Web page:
shazam! i'm reading ring lardner again and this time it really crystallizes for me why i like him so much. it's this voice that always puts me in that barber chair, or pulls up a stool beside me at the bar, this simple and persuasive voice of a master raconteur. i have a serious penchant for this anecdotal tone, this folksy style, reminiscent of o. henry, promoted by fitzgerald, admired and emulated by my favourite salinger. the subtle yet insistent vernacular sits me down every time and i am fully acclimatized. it's simple straight forward finely-tuned storytelling and i admire the hell out of it.
Just ten stories are found in these pages, including the often and justly anthologized well-known lardner stories like the eponymous "haircut", "i can't breathe", "a day with conrad green", "the love nest" and "the golden honeymoon". there is a mix of slice of life and the sporting life -- before fitzgerald championed his fiction, lardner was primarily known a sportswriter who loved baseball, and this passion is reflected in the inclusion of "alibi ike" and "horseshoes".
in revisiting these stories, i find "i can't breathe" still so knowing -- it is the blue print of the empty-headed love struck teen. reprint this puppy in a teen magazine today and i know they'd relate even if it was first published in 1925. along these lines, the notions of a perfect marriage, and love are challenged in "the love nest" in a way that would ring a bell for anyone familiar with those real plastic housewives of greedywood county.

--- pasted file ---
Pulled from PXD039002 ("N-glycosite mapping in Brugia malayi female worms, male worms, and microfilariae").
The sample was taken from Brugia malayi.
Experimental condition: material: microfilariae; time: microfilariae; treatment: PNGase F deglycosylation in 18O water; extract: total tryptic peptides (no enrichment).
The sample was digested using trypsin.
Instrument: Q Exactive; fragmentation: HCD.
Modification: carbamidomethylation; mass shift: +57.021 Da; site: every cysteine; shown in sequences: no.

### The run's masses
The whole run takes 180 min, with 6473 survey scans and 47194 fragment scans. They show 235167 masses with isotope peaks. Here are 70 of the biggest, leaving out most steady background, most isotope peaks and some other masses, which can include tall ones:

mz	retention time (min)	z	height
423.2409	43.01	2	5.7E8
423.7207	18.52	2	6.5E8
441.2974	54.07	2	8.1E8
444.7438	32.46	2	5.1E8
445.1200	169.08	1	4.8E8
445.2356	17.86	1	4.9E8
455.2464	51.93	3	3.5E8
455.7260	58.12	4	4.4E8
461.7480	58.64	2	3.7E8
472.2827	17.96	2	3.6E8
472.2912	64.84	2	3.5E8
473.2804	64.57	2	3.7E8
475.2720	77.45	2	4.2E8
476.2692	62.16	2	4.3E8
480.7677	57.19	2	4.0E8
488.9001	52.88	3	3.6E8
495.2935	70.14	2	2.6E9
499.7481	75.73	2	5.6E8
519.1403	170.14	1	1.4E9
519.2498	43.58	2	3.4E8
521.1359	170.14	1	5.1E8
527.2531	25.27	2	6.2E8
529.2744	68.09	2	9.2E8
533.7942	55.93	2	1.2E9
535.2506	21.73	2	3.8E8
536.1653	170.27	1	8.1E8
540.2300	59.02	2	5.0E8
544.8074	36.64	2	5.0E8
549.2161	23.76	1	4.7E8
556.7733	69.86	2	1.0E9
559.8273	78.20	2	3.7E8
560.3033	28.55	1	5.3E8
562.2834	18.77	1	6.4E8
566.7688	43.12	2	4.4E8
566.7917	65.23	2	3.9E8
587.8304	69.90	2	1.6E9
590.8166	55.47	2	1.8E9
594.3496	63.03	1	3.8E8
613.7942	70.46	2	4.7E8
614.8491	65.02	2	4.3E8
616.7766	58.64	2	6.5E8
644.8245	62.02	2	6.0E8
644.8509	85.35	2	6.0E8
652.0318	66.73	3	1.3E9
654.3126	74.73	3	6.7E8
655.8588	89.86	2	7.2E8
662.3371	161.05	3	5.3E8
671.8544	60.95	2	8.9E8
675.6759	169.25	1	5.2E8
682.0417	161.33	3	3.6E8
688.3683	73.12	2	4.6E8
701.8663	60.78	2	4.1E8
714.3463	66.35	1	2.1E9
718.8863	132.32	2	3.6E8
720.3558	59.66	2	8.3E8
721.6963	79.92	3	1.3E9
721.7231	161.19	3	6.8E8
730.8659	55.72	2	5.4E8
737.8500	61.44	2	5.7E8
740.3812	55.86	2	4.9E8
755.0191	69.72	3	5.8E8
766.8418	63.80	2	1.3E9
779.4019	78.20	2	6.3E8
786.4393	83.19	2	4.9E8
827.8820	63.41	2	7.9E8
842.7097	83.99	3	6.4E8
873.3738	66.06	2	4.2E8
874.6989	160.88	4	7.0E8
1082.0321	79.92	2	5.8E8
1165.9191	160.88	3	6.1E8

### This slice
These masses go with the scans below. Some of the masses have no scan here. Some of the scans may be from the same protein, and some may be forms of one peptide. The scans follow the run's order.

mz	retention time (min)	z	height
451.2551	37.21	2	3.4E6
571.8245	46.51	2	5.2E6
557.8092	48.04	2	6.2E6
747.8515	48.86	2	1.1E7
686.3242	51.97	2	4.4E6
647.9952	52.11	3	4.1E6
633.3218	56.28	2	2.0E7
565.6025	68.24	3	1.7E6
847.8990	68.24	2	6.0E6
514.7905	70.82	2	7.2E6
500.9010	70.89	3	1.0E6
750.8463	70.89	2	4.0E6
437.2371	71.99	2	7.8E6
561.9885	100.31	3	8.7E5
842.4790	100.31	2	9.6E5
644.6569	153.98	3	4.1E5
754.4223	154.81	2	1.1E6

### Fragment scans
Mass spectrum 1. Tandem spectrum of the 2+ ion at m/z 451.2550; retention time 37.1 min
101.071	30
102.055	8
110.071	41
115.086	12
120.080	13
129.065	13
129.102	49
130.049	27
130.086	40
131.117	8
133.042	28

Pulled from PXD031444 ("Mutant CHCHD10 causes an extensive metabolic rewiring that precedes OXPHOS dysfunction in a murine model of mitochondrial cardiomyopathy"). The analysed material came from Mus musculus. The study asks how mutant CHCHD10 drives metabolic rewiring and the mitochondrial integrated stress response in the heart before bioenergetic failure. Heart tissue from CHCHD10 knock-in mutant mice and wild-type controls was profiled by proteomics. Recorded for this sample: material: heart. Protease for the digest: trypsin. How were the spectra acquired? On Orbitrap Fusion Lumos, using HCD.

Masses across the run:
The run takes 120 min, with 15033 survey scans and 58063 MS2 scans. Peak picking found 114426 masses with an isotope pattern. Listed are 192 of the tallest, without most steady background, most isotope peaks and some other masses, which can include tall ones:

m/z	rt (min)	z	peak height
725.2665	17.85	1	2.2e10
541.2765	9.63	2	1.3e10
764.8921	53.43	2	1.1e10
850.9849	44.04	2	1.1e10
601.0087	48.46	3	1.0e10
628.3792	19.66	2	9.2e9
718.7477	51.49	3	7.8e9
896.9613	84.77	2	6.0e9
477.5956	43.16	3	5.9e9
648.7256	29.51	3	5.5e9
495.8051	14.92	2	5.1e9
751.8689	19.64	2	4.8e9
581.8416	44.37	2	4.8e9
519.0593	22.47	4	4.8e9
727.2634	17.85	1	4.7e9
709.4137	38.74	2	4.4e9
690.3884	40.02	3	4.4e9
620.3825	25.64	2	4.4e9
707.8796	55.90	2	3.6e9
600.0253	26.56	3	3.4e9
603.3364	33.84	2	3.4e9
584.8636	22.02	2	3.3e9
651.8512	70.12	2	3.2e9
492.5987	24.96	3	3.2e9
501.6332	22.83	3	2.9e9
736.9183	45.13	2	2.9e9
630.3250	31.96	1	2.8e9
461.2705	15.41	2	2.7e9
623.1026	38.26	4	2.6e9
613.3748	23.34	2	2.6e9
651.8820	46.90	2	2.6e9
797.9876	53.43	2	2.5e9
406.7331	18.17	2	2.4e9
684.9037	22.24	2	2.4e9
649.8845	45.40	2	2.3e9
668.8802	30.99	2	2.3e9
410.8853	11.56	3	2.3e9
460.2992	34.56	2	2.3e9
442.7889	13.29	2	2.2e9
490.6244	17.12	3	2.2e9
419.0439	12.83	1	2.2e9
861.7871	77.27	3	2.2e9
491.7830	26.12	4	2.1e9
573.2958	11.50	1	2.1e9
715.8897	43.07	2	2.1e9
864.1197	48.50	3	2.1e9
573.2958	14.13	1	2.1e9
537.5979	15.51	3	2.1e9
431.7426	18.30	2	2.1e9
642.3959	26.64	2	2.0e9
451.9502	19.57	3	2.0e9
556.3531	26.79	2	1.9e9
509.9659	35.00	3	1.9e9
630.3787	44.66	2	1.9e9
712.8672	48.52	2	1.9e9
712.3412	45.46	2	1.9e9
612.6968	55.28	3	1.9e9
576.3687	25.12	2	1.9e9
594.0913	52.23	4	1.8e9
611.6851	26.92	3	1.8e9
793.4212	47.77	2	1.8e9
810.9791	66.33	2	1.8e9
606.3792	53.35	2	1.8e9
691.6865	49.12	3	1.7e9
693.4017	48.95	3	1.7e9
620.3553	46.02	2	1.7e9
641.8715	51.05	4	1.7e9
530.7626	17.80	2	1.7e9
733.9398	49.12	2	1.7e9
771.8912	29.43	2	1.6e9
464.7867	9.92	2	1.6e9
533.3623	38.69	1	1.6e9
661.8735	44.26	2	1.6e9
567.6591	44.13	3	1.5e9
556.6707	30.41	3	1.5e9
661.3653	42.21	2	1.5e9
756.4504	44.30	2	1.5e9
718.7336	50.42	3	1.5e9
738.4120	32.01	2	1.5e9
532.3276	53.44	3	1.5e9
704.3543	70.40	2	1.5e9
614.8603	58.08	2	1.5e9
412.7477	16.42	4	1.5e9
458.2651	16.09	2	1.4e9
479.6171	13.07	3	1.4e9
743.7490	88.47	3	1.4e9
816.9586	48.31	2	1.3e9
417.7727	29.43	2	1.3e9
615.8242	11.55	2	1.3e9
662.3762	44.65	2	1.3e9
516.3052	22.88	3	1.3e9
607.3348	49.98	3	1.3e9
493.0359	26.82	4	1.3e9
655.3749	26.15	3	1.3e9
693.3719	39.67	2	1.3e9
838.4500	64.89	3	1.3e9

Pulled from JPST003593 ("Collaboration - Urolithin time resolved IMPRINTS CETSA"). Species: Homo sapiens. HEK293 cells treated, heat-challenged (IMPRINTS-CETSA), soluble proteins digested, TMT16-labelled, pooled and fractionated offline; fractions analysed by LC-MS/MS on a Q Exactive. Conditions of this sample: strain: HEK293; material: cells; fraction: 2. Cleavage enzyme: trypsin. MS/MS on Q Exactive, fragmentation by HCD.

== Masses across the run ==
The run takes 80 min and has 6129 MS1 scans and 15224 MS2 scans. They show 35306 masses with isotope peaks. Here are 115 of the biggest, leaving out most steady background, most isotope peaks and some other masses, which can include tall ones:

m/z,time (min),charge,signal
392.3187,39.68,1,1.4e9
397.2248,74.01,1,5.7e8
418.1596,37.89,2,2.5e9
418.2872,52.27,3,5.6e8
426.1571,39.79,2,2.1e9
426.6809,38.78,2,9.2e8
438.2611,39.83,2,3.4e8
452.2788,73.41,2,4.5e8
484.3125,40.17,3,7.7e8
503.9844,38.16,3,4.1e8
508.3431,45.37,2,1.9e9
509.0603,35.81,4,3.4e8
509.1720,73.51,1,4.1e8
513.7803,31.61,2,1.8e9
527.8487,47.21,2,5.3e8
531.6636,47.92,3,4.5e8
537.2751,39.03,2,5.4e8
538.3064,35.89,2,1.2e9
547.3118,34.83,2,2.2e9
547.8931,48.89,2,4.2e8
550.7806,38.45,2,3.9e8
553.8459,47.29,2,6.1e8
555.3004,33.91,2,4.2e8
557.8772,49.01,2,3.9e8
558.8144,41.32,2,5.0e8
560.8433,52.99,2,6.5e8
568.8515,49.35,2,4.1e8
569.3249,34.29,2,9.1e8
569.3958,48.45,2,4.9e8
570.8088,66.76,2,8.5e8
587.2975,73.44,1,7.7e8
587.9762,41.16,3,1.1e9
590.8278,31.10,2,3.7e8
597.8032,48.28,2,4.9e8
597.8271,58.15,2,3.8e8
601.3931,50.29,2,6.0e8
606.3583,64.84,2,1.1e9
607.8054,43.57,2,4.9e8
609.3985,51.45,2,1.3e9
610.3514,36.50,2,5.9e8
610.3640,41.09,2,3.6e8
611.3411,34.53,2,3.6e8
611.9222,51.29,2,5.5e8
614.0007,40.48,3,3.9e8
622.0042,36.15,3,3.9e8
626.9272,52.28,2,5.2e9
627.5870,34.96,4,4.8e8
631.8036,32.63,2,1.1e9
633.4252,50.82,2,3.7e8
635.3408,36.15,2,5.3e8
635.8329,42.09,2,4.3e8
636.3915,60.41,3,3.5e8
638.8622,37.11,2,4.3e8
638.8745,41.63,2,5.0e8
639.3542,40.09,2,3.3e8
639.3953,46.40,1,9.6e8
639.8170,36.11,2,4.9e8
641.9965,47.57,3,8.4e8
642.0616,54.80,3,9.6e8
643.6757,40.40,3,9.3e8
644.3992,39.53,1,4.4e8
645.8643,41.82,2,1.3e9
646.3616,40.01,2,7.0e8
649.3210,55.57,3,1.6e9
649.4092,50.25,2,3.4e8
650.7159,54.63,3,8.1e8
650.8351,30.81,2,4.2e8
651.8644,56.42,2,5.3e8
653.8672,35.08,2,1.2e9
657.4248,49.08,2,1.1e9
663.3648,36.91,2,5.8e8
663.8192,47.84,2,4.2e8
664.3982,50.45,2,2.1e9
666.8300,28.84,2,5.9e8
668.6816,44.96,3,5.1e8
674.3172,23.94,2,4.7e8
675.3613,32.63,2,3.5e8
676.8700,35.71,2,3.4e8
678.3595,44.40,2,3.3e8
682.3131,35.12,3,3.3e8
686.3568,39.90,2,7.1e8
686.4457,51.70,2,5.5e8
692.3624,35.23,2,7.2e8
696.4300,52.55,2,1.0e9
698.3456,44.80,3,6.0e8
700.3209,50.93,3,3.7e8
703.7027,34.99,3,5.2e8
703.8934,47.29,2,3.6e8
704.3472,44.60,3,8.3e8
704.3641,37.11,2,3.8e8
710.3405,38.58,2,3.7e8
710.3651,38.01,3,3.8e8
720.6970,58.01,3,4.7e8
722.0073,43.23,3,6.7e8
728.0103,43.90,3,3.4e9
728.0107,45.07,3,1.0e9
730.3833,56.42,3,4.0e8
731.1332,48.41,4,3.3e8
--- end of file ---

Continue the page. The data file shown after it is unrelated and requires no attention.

that said, there are a few times where it's clear lardner's stories are relics of their time -- there are off-the-cuff racist remarks that reflect the age, and then there's this joke in alibi ike, about his family living in the post office which always makes me wish for an annotated edition, as i don't get the joke any more than ike does. for those that wonder how i can abide lardner given my usual aversion to satire, all i can say is that he writes the bathos and pathos of the lives he describes in a way that charms me, and they are married perfectly within his satirical world view. i love lardner; i only wish i had more of his stories on hand.
doing literary detective diligence on youtube, i found a clip here: http://www.youtube.com/watch?v=3M5opTy7tco of groucho marx and truman capote on the dick cavett show where they briefly discuss lardner as a writer. groucho suggests that him as a great comic writer and capote disagrees saying what lardner writes is not humour at all. he also says that groucho is wrong when he relays the story that lardner wrote only when drunk -- capote argues one can't write drunk at all, only re-write. then more weird stuff happens, including groucho rambling about his accountant and eventually proposing marriage to capote.
i also found this article about the friendship of fitzgerald and lardner which really needed a proofread, but is nonetheless enlightening.